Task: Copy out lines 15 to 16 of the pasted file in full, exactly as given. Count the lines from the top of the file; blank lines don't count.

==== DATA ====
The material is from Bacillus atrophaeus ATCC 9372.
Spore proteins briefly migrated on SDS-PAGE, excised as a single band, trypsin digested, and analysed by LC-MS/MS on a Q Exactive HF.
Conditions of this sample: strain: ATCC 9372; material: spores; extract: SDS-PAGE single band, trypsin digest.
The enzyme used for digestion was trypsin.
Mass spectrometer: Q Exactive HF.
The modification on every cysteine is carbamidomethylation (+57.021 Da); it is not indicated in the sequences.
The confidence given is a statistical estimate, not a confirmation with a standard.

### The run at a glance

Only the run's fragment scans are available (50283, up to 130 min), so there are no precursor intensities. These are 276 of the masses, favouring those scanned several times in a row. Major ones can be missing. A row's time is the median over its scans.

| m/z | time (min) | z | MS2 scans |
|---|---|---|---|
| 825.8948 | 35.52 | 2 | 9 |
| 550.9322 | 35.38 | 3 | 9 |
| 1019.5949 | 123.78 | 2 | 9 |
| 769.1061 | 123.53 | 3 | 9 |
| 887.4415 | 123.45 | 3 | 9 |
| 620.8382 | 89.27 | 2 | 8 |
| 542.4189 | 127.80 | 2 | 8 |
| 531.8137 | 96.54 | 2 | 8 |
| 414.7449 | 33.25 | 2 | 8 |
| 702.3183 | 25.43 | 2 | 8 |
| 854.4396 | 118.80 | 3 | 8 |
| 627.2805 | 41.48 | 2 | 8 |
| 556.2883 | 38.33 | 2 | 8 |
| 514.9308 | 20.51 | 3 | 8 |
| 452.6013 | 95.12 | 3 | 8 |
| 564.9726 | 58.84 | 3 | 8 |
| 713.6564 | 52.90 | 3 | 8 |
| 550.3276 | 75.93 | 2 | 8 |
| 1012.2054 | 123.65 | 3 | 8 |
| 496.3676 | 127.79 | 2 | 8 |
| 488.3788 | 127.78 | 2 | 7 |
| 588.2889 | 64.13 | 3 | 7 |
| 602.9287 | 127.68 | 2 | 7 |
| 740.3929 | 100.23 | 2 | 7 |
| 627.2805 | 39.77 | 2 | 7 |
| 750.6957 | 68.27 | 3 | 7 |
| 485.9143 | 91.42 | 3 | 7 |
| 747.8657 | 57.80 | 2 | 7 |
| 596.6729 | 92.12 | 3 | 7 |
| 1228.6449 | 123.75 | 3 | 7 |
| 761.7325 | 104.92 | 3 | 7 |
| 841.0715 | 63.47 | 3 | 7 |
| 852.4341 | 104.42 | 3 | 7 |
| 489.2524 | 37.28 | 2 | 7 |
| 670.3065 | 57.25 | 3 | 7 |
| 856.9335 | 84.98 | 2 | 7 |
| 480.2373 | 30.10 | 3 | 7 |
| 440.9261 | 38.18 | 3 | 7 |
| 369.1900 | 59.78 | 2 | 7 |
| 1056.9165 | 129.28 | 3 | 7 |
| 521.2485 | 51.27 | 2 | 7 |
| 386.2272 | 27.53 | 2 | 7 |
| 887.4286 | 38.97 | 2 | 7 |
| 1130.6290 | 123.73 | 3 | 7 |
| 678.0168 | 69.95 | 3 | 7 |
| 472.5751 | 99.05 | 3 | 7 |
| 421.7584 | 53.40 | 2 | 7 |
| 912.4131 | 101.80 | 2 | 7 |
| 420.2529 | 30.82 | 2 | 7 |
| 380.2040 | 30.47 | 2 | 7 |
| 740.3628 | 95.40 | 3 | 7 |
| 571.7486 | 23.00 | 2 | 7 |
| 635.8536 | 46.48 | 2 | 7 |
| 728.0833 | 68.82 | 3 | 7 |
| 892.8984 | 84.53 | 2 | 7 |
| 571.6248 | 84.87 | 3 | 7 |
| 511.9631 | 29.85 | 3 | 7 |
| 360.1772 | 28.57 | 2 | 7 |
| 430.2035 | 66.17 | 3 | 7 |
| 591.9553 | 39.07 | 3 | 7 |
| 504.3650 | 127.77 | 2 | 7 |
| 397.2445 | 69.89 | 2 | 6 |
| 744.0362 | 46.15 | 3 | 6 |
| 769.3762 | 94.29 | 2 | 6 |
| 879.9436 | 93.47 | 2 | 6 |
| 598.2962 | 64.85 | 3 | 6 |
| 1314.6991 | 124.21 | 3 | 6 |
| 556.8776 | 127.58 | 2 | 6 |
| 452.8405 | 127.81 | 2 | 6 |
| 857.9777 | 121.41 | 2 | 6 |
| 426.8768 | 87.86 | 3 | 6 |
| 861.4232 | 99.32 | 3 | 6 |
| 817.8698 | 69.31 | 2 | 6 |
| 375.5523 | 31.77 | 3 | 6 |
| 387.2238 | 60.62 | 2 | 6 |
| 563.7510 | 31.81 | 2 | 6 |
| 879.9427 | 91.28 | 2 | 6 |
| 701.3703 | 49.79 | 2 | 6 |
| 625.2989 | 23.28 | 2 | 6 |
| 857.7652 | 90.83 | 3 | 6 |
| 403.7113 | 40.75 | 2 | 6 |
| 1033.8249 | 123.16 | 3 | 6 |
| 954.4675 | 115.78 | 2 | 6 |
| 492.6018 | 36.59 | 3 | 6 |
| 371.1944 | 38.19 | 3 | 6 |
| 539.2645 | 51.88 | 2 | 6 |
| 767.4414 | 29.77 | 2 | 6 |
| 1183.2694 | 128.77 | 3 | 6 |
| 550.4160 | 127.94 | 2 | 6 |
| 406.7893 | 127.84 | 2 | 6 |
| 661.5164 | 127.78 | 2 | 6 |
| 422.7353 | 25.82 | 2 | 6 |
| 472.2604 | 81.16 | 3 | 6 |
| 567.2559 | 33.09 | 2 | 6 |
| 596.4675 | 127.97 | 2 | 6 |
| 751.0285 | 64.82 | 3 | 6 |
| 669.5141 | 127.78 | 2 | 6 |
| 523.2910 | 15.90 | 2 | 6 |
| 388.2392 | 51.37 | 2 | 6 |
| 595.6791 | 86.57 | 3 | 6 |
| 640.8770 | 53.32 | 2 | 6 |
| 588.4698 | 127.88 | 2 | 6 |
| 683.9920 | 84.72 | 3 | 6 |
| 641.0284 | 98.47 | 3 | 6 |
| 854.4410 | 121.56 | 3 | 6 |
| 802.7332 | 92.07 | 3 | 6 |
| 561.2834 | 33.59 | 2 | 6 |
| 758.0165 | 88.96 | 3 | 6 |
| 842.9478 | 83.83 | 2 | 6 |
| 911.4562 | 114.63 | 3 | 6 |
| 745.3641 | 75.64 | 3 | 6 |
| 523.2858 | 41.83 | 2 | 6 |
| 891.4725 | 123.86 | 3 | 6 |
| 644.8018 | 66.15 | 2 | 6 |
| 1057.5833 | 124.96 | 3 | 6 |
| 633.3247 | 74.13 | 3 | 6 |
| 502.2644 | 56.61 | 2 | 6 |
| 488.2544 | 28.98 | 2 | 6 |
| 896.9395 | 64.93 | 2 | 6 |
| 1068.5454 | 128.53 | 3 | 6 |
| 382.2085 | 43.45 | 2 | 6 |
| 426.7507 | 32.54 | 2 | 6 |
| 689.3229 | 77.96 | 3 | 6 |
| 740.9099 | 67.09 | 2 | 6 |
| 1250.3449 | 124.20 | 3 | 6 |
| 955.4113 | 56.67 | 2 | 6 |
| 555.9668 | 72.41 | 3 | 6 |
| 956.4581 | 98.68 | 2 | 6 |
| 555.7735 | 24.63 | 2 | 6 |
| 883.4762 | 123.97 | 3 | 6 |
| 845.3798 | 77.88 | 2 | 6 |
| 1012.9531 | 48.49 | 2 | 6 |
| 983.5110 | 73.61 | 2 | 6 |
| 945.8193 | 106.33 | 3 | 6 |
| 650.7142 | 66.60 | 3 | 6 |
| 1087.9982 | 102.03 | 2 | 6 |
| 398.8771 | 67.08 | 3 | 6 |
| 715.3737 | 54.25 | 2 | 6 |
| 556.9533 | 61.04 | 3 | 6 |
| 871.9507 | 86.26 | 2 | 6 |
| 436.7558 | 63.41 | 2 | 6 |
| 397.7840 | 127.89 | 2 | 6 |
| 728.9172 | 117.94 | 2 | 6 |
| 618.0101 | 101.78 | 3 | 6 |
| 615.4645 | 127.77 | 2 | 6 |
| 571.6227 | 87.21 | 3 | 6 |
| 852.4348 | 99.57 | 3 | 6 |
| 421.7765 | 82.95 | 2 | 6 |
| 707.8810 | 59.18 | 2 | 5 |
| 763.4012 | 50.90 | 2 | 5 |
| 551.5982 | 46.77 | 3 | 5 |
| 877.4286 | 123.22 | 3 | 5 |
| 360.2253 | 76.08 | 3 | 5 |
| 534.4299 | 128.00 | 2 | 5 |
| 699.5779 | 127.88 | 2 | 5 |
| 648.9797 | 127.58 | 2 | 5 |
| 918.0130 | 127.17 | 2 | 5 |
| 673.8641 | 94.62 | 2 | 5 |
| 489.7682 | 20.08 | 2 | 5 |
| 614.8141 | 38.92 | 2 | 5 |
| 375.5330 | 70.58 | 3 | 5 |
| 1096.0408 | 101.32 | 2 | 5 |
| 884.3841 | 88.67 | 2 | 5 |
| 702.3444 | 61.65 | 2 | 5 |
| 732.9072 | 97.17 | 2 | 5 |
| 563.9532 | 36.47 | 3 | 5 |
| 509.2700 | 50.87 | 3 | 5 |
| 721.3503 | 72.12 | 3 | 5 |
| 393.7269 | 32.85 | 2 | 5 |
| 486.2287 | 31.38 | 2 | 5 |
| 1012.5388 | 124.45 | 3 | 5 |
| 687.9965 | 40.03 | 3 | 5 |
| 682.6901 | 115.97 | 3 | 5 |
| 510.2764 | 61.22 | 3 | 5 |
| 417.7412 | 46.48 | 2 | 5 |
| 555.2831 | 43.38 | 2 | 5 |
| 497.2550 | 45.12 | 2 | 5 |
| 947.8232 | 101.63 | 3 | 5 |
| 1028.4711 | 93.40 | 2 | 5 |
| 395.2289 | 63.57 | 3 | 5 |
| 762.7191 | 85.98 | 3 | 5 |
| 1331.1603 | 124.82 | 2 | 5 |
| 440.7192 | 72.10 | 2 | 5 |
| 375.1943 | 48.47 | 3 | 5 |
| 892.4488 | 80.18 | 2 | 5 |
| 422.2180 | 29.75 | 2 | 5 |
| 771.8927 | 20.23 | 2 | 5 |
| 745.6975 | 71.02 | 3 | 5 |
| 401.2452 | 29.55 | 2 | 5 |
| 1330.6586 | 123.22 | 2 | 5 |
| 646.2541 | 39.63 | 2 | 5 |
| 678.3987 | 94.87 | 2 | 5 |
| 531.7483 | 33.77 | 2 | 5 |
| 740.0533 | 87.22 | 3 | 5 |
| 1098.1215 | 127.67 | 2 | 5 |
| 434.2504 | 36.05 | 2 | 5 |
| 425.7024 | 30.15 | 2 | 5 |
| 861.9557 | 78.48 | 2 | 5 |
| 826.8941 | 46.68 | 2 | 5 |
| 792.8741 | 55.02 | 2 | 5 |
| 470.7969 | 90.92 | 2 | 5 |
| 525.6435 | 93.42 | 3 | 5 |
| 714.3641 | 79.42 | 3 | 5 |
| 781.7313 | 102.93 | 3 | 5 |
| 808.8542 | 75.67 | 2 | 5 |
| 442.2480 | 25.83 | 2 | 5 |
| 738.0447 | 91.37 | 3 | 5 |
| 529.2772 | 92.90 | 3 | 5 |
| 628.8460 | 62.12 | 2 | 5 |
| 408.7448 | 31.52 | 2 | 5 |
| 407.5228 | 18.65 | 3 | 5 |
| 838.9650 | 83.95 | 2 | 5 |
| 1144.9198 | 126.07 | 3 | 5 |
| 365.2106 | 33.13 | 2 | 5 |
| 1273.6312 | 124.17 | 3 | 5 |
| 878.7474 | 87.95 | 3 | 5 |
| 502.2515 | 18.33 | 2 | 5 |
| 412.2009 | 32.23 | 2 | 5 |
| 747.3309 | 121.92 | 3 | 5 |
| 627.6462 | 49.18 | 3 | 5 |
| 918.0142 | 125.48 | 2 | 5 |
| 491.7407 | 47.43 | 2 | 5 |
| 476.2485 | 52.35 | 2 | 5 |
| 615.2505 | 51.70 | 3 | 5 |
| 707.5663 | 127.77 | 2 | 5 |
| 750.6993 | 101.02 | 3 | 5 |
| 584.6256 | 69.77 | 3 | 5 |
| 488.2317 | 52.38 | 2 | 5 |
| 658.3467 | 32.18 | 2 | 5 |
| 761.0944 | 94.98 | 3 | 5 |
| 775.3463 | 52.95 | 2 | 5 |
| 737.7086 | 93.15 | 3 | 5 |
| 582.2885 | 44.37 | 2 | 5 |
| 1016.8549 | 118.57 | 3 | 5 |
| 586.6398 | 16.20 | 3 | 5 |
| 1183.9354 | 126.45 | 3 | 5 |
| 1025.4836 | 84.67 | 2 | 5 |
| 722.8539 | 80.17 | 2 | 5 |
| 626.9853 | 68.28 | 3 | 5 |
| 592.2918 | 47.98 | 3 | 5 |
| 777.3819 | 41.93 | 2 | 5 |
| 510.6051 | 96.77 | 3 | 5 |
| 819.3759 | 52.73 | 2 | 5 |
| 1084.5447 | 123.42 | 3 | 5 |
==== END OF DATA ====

| 769.1061 | 123.53 | 3 | 9 |
| 887.4415 | 123.45 | 3 | 9 |